"88 (save)" is a complete departure for me sonically. I am a guitar player and typically write in a rock or acoustic/singer-songwriter style, but I have always been drawn to synthesizers and sample-based, ambient music as well. When I first started working on "88 (save)," I tried my usual approach and it just wasn't working. It didn't feel as isolating as I believed the song should feel. One of the sounds that I was experimenting with early on was a reverse delay effect on an electric guitar part, which essentially plays the part you just performed in reverse. For me, it created this melancholy vibe that I loved. It's taking your original part and transforming it into something completely new and often unexpected. After chopping it up, I threw a pretty basic drum loop underneath it and added an analog synth bass to complete the soundscape. From there, I was capturing the isolation, the despair, but with the faster BPM and dance feel, I felt like I had struck that balance between loss and hope. The first sound you hear on the song is the original reverse delay guitar sample. To create a lift in the pre-chorus and bridge, I turned to a favorite mellotron sample that adds warmth and the texture of strings, but with the warmth and warble of tape. I love using the mellotron because it is this slightly imperfect replica of sounds that we all recognize, but it's the imperfections that add so much character and depth to otherwise pretty standard string/brass sounds.
We've heard that you've recently released your debut EP '150.1.' What concepts do you touch on within the EP, and how does "88 (Save)" fit into the project?
Within the 5 track EP, I wanted to cover as much emotional ground as possible. My hope is that listeners will take 20 minutes to listen to the EP in its entirety so that they can experience the entire emotional journey. In fact, the EP has a cyclical construction and design that begins and ends in the same place sonically. The album opener, "98 (new song)," starts with resolve "I will sing a new song." It's how we want to start each day. The second track, "12 (save)," takes on anger at injustice. "88 (save)" is the lowest point emotionally addressing the depression, isolation, and loss so many of us feel. "85 (revive)" is a cry for revival, seeking God's renewal of our current moment. The album closes with "4 (sleep)" - a song of peace that dissolves into the synth pad that opens the album completing the cycle. I truly do believe that the Bible provides God's permission for us to feel our real emotions. He doesn't want us to cover up, put on a brave face, or be someone that we are not. With this album, I hope that listeners can experience some freedom from expectations to be perfect and believe that God loves us exactly for who we are right now.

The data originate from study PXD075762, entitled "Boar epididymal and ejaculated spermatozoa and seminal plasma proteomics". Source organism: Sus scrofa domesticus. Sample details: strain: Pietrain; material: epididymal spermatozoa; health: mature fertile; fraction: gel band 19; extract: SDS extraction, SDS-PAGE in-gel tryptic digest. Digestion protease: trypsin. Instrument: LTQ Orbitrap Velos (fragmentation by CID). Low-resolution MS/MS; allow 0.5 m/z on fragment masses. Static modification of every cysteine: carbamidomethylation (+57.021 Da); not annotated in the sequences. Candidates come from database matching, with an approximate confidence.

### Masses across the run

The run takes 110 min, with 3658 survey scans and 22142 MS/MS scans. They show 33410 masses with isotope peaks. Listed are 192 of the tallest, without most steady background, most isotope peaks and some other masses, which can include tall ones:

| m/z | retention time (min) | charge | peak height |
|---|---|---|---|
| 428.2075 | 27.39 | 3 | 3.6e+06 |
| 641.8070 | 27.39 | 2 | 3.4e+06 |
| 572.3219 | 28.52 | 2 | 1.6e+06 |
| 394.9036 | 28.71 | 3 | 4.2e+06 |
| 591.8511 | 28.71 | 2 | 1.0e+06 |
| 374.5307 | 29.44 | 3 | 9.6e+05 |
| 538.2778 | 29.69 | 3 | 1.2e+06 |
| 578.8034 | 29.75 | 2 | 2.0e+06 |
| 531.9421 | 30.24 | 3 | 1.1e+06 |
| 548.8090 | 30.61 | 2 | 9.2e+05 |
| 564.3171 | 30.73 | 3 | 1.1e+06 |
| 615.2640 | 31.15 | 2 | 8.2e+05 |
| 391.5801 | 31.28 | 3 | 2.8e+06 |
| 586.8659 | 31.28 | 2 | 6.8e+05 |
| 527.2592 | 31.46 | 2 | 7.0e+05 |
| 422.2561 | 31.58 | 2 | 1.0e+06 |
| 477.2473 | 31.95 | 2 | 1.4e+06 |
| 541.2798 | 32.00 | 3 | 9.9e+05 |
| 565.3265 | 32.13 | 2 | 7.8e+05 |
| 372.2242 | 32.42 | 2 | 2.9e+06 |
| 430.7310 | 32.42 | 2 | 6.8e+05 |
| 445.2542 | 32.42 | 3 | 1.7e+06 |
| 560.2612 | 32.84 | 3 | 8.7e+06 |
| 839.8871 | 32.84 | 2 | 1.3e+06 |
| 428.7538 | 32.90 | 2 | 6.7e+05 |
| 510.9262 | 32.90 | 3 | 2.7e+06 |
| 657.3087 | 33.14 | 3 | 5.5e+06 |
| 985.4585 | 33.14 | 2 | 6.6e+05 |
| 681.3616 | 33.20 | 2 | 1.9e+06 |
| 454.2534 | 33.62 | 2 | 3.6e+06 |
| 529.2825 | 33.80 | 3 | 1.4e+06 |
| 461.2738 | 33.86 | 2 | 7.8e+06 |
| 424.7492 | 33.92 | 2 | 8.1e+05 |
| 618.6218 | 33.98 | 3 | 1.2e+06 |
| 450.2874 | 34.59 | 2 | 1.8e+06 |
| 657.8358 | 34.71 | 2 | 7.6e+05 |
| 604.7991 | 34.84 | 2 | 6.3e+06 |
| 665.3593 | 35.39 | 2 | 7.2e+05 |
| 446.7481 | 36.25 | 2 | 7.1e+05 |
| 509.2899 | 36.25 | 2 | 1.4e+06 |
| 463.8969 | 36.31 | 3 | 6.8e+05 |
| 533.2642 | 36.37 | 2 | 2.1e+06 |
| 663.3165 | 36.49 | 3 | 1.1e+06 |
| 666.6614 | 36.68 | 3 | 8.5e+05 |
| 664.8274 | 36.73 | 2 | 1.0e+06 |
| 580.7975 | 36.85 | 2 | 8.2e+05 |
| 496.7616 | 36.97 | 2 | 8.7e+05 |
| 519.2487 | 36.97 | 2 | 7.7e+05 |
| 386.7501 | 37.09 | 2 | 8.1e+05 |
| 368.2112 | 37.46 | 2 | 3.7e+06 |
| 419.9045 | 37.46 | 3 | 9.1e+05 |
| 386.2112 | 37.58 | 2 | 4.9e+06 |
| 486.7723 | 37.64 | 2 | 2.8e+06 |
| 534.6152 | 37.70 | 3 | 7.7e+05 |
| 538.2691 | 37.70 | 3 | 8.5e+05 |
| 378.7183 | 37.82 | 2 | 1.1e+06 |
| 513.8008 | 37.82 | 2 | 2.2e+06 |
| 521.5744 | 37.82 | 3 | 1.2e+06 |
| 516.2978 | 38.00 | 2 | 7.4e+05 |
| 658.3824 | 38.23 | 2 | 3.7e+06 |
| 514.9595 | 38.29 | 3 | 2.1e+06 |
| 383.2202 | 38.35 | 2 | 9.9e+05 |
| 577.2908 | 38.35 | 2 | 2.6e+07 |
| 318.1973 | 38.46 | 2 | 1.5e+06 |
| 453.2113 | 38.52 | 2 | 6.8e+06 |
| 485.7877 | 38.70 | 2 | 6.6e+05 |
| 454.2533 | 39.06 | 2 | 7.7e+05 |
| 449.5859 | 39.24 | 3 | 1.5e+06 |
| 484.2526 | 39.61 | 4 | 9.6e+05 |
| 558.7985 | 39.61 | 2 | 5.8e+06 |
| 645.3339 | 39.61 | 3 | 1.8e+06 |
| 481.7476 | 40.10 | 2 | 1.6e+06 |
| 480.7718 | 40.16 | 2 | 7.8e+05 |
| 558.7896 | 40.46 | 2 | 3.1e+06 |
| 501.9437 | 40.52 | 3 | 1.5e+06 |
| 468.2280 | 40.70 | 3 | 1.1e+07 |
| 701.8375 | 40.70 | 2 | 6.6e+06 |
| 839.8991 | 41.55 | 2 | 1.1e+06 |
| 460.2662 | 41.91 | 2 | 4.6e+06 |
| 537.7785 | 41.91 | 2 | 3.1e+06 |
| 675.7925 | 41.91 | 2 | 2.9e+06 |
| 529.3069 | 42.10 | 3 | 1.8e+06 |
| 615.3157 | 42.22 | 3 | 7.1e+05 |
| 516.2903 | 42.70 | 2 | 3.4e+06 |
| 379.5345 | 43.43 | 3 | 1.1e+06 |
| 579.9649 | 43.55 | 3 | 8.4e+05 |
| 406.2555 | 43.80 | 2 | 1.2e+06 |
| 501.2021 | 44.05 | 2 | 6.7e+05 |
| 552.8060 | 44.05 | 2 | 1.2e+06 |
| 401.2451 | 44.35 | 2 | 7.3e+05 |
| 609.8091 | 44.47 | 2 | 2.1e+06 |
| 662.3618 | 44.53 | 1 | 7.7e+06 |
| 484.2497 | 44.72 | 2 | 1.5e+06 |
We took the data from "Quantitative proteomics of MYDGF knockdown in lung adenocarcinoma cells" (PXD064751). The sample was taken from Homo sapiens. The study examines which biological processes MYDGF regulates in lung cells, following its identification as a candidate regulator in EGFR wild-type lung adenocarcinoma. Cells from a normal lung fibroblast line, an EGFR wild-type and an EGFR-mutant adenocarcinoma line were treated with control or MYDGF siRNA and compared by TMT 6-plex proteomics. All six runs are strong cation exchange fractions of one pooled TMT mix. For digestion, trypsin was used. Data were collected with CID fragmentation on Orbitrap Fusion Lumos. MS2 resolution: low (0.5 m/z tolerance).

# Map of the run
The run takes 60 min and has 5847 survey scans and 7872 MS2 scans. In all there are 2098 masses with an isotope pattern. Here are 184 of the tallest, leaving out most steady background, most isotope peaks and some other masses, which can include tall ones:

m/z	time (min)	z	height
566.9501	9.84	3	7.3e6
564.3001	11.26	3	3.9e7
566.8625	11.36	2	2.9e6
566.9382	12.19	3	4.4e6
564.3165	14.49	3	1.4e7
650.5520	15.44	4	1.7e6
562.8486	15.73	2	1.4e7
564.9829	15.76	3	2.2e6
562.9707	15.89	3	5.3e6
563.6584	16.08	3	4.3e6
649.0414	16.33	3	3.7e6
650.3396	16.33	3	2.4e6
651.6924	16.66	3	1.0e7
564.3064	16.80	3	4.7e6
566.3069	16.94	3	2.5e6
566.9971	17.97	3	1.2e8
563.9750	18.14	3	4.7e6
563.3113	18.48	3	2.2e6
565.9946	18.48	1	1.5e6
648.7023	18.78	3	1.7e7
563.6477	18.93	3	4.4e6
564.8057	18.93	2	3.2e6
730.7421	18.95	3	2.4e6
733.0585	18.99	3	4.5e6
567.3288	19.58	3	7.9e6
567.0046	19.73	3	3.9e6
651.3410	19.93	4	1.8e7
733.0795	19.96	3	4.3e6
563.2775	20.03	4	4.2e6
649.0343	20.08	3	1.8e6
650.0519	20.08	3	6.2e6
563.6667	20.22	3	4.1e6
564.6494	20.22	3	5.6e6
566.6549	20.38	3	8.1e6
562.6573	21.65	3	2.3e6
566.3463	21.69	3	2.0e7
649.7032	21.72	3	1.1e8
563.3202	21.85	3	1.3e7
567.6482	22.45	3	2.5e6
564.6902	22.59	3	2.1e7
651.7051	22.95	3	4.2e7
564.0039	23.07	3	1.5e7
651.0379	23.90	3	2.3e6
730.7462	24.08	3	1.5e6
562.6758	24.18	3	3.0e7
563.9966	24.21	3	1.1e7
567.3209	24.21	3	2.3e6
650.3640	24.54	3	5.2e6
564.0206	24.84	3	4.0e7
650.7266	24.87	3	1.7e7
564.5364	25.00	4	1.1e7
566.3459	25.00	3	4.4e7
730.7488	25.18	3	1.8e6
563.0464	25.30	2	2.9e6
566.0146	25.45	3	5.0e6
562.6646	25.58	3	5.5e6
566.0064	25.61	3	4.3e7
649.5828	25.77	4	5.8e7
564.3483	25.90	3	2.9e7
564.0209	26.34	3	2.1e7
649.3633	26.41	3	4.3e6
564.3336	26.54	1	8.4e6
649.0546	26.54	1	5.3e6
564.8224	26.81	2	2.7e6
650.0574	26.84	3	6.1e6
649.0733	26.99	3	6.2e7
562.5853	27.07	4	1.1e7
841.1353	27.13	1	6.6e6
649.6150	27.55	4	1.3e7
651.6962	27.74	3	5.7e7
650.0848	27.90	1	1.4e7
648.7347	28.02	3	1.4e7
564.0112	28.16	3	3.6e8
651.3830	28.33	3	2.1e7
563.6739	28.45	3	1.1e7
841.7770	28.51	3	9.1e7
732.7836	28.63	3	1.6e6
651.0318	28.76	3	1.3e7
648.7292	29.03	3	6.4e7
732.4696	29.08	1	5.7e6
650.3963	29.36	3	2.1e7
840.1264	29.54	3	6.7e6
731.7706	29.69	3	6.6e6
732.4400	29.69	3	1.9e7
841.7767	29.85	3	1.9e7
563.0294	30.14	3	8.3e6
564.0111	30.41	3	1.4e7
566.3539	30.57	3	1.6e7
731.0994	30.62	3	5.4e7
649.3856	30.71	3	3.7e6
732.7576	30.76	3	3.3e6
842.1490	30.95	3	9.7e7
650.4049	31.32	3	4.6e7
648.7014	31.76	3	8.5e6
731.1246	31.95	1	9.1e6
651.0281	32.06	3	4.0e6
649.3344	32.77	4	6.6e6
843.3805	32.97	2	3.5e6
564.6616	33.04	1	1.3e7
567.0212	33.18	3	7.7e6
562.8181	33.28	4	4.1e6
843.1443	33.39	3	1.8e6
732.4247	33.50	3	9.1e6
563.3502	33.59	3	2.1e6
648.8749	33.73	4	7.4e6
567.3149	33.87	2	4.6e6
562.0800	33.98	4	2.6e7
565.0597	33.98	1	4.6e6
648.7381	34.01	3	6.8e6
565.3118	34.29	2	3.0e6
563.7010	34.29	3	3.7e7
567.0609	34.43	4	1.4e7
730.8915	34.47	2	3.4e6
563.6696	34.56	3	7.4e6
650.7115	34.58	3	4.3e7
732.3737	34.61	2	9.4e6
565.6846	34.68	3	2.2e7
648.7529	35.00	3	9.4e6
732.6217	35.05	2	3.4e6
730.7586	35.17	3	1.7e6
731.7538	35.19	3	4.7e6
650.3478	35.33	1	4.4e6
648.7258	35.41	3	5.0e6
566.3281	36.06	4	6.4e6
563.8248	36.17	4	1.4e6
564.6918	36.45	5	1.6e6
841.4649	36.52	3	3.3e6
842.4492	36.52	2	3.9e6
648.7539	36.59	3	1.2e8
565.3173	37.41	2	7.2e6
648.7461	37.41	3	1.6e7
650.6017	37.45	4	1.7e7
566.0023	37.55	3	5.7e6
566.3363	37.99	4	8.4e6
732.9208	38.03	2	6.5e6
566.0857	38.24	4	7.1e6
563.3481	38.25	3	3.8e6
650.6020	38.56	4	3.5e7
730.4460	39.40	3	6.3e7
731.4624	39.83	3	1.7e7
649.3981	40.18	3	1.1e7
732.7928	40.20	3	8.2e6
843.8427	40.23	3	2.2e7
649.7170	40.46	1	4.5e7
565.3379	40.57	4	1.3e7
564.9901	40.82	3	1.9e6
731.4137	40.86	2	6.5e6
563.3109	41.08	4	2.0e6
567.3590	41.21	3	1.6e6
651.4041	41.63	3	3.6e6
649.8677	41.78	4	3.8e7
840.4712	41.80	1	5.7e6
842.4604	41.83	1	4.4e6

What has been keeping you inspired throughout 2020? What can we expect to see from you next?
2020 has been such an unexpected year for everyone. No one is immune from the effects of this awful virus and it has changed life as we know it. With that said, I have found inspiration from artists still pushing to write and release new music. I've also been really proud of the artistic community stepping up to support Black Lives Matter and other social justice initiatives. It's an important time to stay active and continue contributing our voices - the world really needs artists right now. I am currently working on a full length follow up album which will expand on the themes (both musically and lyrically) I explored on 150.1. I'm also working on some live music videos to help promote 150.1 which will give people a sense of what an I.AM performance will be like when we can return to playing live shows.